Humans are increasingly influencing the climate and the earth’s temperature by burning fossil fuels, cutting down forests and farming livestock. This adds enormous amounts of greenhouse gases to those naturally occurring in the atmosphere, increasing the greenhouse effect and global warming. The main driver of climate change is the greenhouse effect. Some gases in the Earth’s atmosphere act a bit like the glass in a greenhouse, trapping the sun’s heat and preventing it from returning to space, thus causing global warming. Many of these greenhouse gases occur naturally, but human activity is increasing the concentrations of some of them in the atmosphere, in particular:
Carbon dioxide (CO2)
CO2 produced by human activities is the largest contributor to global warming. By 2020, its concentration in the atmosphere had risen to 48% above its pre-industrial level (before 1750). Natural causes, such as changes in solar radiation or volcanic activity are estimated to have contributed less than +/- 0.1°C to total warming between 1890 and 2010.
Causes for rising emissions:
1. Burning fossil fuels such as coal, oil and gas produces carbon dioxide and nitrous oxide.
2. Deforestation and clearing of natural ecosystems such as forests, mangroves, peatlands, wetlands, etc. Natural ecosystems help to regulate the climate by many ways such as absorbing CO2 from the atmosphere, generating natural humidity and cooling by way of transpiration, preventing soil erosion, acting as a store of carbon, etc. When these are cut down or in anyway adversely impacted, these beneficial effects are lost and the carbon stored is released into the atmosphere, adding to the greenhouse effect.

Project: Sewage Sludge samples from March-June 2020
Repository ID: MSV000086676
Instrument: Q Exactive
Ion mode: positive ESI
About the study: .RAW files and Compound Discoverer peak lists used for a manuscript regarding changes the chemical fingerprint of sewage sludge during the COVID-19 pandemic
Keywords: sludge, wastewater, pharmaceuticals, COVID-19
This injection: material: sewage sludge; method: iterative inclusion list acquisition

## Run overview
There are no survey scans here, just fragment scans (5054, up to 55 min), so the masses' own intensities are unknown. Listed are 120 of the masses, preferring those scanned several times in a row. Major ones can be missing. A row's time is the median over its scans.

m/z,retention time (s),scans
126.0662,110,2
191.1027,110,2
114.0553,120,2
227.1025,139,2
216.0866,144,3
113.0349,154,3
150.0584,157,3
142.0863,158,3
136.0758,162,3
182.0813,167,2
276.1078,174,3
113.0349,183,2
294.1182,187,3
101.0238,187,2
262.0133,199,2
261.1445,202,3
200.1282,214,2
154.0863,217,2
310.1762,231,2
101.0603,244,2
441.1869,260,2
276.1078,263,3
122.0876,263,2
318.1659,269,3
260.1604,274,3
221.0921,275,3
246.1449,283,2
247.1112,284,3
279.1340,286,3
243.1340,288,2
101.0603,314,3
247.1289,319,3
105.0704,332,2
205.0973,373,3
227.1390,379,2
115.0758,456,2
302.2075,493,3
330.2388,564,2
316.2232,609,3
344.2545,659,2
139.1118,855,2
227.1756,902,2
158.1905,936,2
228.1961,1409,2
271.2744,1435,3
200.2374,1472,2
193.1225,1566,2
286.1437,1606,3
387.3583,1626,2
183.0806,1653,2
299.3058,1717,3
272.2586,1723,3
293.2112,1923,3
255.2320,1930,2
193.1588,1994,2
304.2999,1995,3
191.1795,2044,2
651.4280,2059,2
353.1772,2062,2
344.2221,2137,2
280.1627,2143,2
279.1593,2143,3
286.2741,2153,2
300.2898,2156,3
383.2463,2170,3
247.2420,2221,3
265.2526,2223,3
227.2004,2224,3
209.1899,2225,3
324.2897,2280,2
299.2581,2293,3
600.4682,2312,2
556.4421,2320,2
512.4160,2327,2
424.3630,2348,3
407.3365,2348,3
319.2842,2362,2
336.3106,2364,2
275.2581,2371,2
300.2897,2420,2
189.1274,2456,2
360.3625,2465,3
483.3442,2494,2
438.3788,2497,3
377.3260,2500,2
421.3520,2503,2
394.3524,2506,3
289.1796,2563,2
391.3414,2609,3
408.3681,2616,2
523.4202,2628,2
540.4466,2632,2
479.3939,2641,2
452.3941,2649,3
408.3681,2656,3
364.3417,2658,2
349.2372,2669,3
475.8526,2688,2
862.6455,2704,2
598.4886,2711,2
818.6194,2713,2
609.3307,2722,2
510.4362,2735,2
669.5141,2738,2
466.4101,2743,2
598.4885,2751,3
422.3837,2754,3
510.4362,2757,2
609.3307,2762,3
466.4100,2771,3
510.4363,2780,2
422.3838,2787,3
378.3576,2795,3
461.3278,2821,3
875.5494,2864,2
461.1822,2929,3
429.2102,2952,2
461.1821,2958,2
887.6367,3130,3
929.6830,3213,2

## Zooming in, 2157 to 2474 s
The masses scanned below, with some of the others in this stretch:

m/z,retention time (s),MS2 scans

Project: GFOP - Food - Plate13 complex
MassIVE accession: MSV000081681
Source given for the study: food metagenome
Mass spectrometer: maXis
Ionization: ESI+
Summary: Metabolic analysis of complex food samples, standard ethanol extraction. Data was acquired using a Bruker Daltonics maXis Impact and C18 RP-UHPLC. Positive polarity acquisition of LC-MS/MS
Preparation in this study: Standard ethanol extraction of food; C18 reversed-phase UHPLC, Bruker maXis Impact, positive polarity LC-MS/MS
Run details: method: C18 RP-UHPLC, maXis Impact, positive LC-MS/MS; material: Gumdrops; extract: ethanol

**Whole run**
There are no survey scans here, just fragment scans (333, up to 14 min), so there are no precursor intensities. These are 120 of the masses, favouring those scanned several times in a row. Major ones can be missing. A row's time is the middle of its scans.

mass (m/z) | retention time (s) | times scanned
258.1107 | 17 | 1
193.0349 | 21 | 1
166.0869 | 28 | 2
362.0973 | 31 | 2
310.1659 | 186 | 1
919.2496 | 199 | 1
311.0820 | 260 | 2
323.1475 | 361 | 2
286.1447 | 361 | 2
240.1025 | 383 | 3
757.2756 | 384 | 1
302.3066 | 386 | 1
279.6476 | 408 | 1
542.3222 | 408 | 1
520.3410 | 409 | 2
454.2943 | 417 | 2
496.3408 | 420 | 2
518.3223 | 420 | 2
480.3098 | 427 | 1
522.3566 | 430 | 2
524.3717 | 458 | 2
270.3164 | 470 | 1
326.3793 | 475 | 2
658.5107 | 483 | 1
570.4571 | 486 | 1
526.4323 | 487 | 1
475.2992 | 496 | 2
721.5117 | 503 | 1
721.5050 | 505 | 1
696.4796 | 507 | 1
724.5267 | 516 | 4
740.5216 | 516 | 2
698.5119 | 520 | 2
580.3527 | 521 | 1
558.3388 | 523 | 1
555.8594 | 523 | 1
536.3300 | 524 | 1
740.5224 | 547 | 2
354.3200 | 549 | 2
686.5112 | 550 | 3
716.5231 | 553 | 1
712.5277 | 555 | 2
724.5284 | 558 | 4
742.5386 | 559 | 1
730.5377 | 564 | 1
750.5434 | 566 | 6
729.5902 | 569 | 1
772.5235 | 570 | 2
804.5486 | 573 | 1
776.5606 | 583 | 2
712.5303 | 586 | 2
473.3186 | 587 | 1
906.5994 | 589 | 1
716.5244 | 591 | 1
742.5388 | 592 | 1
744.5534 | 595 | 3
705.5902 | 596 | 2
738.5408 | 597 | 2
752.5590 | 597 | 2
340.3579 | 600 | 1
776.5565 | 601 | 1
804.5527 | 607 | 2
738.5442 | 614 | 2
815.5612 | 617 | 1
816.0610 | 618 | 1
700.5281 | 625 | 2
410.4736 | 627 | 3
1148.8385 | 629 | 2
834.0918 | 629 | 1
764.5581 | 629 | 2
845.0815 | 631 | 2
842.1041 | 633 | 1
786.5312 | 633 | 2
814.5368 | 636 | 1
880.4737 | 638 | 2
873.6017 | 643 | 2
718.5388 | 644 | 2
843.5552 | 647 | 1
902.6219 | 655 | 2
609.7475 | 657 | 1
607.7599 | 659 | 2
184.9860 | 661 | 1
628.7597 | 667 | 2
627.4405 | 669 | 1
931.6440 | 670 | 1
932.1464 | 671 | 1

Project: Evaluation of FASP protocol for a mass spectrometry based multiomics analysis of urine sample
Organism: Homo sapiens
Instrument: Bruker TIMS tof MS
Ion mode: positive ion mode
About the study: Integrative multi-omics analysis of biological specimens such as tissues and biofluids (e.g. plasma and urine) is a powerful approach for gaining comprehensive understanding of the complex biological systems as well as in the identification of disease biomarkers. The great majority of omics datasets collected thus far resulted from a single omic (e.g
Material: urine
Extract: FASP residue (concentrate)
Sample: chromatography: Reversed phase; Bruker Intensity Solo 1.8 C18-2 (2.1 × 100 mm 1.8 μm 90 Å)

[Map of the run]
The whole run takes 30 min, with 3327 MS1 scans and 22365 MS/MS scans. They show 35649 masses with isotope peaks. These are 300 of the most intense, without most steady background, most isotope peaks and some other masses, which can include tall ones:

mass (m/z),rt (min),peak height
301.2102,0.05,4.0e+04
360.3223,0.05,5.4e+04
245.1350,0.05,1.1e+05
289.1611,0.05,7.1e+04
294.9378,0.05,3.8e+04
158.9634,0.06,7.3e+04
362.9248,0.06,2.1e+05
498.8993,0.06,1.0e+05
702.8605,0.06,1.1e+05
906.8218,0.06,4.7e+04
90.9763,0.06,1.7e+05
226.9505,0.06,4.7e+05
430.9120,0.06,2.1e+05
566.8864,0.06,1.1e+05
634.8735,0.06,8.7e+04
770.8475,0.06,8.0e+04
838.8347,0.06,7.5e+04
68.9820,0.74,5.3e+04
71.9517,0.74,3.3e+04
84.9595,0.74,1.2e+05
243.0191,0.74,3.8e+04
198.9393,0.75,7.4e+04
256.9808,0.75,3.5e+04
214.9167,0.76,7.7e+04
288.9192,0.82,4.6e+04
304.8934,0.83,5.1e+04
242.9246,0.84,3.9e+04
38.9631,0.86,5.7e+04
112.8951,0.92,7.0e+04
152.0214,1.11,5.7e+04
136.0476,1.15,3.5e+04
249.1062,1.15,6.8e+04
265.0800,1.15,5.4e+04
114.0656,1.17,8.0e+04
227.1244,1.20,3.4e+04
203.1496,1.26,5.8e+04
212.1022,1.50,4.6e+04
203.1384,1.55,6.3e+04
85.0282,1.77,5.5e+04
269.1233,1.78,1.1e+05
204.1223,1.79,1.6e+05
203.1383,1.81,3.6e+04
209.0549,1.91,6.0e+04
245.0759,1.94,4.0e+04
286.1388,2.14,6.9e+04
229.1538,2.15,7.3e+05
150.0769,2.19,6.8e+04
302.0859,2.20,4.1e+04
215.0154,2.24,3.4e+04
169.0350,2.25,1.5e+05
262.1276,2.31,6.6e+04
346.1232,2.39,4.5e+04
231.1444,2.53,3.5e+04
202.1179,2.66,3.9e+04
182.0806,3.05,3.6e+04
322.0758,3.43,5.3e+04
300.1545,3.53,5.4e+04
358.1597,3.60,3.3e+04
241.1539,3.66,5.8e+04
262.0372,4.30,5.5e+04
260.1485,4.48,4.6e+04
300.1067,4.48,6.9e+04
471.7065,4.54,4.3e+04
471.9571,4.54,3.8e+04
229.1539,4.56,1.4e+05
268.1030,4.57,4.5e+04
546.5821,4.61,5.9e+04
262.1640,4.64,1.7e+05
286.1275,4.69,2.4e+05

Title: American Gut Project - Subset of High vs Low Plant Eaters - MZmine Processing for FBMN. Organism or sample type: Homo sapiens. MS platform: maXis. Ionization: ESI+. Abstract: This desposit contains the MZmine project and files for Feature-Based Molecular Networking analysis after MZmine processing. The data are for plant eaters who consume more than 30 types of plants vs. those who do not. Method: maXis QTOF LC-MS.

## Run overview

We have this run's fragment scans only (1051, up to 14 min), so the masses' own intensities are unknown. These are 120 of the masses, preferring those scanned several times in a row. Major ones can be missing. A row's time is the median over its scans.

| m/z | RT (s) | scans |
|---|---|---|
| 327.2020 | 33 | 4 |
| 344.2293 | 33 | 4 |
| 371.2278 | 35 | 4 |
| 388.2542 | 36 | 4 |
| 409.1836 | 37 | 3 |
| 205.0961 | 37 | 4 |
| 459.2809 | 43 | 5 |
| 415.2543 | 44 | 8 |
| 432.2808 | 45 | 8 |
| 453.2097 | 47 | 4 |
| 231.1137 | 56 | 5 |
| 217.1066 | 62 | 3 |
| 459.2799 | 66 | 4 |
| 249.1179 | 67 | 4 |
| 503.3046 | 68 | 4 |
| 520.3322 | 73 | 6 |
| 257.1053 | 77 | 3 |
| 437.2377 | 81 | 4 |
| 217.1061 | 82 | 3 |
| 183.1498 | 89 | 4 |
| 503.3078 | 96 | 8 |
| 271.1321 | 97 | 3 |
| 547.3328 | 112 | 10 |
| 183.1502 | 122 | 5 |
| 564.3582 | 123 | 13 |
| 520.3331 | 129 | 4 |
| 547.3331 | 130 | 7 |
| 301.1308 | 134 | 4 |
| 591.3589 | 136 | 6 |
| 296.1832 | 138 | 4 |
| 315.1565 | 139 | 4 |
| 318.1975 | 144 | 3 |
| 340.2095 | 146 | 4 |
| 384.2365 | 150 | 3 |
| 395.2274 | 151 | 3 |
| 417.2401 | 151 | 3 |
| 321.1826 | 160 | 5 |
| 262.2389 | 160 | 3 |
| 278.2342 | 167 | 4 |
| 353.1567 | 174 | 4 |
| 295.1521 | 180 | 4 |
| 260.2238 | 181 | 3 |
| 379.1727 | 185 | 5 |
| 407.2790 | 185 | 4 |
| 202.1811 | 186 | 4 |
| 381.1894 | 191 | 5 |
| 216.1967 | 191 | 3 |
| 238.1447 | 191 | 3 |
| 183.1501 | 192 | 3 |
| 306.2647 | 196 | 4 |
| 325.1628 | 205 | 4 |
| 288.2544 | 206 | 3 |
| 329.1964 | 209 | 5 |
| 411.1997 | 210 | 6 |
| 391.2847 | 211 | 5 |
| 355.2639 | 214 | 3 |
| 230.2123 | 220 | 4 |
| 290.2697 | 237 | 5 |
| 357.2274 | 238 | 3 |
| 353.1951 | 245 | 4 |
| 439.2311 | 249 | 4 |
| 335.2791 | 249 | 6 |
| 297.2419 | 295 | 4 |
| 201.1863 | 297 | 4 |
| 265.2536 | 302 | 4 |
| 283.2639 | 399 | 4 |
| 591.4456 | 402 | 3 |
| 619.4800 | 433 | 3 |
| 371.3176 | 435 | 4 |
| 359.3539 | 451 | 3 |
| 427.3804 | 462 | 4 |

3. Increasing livestock farming. Cows and sheep produce large amounts of methane when they digest their food.
4. Fertilisers containing nitrogen produce nitrous oxide emissions.
5. Fluorinated gases are emitted from equipment and products that use these gases. Such emissions have a very strong warming effect, up to 23,000 times greater than that of CO2.
2011-2020 was the warmest decade recorded, with global average temperature reaching 1.1°C above pre-industrial levels in 2019. Human-induced global warming is presently increasing at a rate of 0.2°C per decade.
An increase of 2°C compared to the temperature in pre-industrial times is associated with serious negative impacts on the natural environment and human health and wellbeing, including a much higher risk that dangerous and possibly catastrophic changes in the global environment will occur. For this reason, the international community has recognised the need to keep warming well below 2°C and pursue efforts to limit it to 1.5°C.